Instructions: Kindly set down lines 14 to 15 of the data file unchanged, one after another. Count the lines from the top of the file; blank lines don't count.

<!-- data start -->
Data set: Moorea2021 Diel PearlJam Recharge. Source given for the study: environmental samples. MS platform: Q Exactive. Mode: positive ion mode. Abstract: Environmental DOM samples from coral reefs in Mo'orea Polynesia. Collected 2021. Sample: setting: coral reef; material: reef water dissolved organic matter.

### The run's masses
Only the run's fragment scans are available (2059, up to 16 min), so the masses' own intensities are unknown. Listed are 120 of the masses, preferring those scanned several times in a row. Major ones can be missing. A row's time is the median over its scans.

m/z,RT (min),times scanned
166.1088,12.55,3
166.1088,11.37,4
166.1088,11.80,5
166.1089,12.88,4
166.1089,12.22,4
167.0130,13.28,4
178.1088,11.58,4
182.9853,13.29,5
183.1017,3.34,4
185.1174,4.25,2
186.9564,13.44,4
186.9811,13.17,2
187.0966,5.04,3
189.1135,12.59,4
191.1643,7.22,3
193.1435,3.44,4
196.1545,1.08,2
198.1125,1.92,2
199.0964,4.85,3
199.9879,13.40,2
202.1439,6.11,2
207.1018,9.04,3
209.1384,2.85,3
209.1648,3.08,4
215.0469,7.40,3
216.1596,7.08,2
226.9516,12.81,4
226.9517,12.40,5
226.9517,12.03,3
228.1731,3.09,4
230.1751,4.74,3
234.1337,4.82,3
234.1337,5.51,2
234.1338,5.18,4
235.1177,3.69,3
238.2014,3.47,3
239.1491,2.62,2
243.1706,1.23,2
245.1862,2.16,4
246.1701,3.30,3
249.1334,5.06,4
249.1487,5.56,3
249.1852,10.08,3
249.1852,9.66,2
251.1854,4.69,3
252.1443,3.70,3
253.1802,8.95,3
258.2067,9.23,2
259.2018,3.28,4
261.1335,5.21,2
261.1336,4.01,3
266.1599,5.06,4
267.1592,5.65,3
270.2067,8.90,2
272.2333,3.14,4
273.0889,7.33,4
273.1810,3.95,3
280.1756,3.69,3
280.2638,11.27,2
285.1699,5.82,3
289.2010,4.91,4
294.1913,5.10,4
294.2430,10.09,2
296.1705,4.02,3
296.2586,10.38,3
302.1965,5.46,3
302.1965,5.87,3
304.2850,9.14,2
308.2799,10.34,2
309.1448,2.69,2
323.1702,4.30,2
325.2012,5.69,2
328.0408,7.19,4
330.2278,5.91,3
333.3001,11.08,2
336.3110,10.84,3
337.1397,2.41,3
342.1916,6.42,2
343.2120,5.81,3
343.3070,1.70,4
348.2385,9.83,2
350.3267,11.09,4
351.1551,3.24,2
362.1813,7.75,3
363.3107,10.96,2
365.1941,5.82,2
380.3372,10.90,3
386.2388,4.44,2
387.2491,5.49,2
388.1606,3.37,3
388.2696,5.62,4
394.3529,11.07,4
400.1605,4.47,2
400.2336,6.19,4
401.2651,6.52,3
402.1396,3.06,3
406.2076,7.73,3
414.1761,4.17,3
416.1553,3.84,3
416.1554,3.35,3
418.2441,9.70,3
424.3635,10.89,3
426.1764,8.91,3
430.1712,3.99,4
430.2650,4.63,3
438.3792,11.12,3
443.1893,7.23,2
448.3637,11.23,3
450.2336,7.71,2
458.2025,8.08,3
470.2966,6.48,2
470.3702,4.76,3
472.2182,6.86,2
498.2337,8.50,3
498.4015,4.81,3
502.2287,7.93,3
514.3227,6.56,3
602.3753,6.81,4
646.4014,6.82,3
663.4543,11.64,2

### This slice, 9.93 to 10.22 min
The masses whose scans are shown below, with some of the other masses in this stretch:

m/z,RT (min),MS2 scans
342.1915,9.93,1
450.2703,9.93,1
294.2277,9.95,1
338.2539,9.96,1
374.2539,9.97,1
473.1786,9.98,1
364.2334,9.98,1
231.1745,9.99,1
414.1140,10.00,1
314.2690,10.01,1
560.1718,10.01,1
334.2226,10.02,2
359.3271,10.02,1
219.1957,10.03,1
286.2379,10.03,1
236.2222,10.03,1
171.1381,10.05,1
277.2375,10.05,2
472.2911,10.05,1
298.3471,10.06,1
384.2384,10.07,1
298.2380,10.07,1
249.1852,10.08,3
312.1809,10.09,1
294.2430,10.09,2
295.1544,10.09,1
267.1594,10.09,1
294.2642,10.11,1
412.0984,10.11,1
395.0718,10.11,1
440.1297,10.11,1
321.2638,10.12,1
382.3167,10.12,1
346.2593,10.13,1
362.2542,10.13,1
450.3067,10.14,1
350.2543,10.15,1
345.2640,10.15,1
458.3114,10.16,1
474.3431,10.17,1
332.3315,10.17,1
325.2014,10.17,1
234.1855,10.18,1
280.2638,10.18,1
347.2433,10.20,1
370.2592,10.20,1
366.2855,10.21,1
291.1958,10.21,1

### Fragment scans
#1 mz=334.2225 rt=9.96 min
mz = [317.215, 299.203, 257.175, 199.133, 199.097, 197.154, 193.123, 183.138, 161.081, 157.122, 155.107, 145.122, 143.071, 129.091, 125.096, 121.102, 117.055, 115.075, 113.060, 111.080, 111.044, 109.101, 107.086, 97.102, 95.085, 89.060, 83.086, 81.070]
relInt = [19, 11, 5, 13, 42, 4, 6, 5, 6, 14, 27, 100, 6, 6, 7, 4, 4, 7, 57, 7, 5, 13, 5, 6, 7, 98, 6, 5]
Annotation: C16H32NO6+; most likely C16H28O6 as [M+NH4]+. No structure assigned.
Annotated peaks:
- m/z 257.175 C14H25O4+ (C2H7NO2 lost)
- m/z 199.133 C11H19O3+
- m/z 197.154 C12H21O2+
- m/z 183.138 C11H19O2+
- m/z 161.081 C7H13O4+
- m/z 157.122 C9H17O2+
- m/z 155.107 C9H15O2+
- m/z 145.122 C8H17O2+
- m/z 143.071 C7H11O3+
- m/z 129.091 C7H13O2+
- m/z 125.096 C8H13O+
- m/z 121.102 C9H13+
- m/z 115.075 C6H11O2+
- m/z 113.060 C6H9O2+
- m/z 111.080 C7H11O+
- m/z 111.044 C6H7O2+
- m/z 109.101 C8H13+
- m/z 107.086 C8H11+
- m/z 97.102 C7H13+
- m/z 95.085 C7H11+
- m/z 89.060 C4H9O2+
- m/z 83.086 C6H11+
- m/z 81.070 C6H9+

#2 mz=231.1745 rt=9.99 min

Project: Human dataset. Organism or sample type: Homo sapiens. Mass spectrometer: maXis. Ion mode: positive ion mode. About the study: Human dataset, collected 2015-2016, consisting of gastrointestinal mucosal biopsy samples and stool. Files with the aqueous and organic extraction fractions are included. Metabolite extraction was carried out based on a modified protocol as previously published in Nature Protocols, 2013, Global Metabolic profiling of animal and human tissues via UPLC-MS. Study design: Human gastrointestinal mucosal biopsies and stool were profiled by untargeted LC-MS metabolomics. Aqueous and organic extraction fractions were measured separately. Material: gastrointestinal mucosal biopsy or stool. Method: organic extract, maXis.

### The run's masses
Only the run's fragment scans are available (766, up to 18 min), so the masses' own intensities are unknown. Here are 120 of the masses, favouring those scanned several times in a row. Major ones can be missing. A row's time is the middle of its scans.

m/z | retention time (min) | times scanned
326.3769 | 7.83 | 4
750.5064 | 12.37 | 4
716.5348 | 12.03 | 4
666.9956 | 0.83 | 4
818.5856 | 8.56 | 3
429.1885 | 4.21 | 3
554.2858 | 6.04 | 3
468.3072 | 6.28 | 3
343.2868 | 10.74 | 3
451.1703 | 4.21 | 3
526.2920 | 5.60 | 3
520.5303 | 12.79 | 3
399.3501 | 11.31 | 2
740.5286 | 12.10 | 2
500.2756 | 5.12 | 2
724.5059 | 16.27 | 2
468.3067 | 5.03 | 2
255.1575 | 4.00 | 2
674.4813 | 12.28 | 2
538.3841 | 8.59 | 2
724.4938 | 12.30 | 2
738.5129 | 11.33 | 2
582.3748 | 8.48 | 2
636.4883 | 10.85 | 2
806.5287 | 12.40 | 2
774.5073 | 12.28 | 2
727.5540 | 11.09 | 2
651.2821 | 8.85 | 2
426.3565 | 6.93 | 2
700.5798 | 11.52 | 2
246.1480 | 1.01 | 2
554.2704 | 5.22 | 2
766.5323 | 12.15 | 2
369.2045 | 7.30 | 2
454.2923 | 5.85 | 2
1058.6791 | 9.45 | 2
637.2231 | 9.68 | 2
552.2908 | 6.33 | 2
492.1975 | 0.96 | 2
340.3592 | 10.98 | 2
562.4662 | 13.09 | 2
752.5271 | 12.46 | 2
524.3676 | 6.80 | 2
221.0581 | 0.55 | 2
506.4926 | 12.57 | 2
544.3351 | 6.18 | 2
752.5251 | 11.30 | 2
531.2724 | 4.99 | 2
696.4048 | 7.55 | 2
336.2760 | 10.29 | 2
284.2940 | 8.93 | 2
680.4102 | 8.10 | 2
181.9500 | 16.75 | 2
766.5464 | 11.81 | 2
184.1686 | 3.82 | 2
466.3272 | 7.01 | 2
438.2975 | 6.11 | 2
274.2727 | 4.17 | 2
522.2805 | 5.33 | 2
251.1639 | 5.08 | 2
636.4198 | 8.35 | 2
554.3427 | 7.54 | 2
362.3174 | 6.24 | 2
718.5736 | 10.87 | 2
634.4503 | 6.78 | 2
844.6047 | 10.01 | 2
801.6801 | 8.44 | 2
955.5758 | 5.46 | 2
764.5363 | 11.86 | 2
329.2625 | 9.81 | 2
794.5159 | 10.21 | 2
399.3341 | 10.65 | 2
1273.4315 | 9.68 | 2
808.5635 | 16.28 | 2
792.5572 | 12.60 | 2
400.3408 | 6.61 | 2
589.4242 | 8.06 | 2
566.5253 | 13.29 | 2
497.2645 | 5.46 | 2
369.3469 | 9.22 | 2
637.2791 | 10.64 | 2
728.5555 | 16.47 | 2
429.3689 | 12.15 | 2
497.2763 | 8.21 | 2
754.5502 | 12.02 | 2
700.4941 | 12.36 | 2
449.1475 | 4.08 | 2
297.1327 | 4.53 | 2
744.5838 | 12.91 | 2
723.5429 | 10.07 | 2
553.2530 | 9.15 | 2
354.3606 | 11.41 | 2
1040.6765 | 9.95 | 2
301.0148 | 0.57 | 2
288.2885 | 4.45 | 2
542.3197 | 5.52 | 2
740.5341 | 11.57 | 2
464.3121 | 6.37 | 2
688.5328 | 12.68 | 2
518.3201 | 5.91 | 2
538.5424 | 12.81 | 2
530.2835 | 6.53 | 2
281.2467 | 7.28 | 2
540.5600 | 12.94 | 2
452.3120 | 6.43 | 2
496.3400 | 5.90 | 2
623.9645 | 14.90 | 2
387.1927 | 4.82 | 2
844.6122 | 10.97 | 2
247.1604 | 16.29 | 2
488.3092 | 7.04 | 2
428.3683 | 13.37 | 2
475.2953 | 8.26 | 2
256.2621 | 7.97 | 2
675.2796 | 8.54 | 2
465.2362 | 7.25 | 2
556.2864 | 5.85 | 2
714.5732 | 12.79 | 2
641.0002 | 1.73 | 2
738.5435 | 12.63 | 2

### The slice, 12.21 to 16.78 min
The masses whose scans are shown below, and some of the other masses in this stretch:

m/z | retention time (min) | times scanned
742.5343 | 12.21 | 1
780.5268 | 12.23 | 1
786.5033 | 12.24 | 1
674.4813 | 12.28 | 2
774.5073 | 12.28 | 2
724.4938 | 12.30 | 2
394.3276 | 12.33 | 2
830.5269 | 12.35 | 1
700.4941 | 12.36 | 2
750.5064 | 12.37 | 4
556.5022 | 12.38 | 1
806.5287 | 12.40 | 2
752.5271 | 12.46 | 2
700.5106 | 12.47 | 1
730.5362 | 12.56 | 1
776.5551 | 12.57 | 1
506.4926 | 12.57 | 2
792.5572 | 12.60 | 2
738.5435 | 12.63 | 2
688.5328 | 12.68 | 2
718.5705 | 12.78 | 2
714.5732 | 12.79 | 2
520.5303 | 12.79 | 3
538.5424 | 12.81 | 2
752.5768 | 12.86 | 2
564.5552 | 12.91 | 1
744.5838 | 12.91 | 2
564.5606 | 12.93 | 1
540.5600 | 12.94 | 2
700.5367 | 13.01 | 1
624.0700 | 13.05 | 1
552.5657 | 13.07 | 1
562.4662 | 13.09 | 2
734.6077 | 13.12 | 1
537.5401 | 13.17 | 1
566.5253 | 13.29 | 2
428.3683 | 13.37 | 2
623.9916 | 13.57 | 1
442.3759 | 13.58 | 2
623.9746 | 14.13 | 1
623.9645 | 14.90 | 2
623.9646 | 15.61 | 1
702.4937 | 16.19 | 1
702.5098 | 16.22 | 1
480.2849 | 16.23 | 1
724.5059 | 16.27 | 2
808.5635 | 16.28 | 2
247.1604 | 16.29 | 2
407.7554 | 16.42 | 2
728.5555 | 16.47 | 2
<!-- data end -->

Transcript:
185.1174,4.25,2
186.9564,13.44,4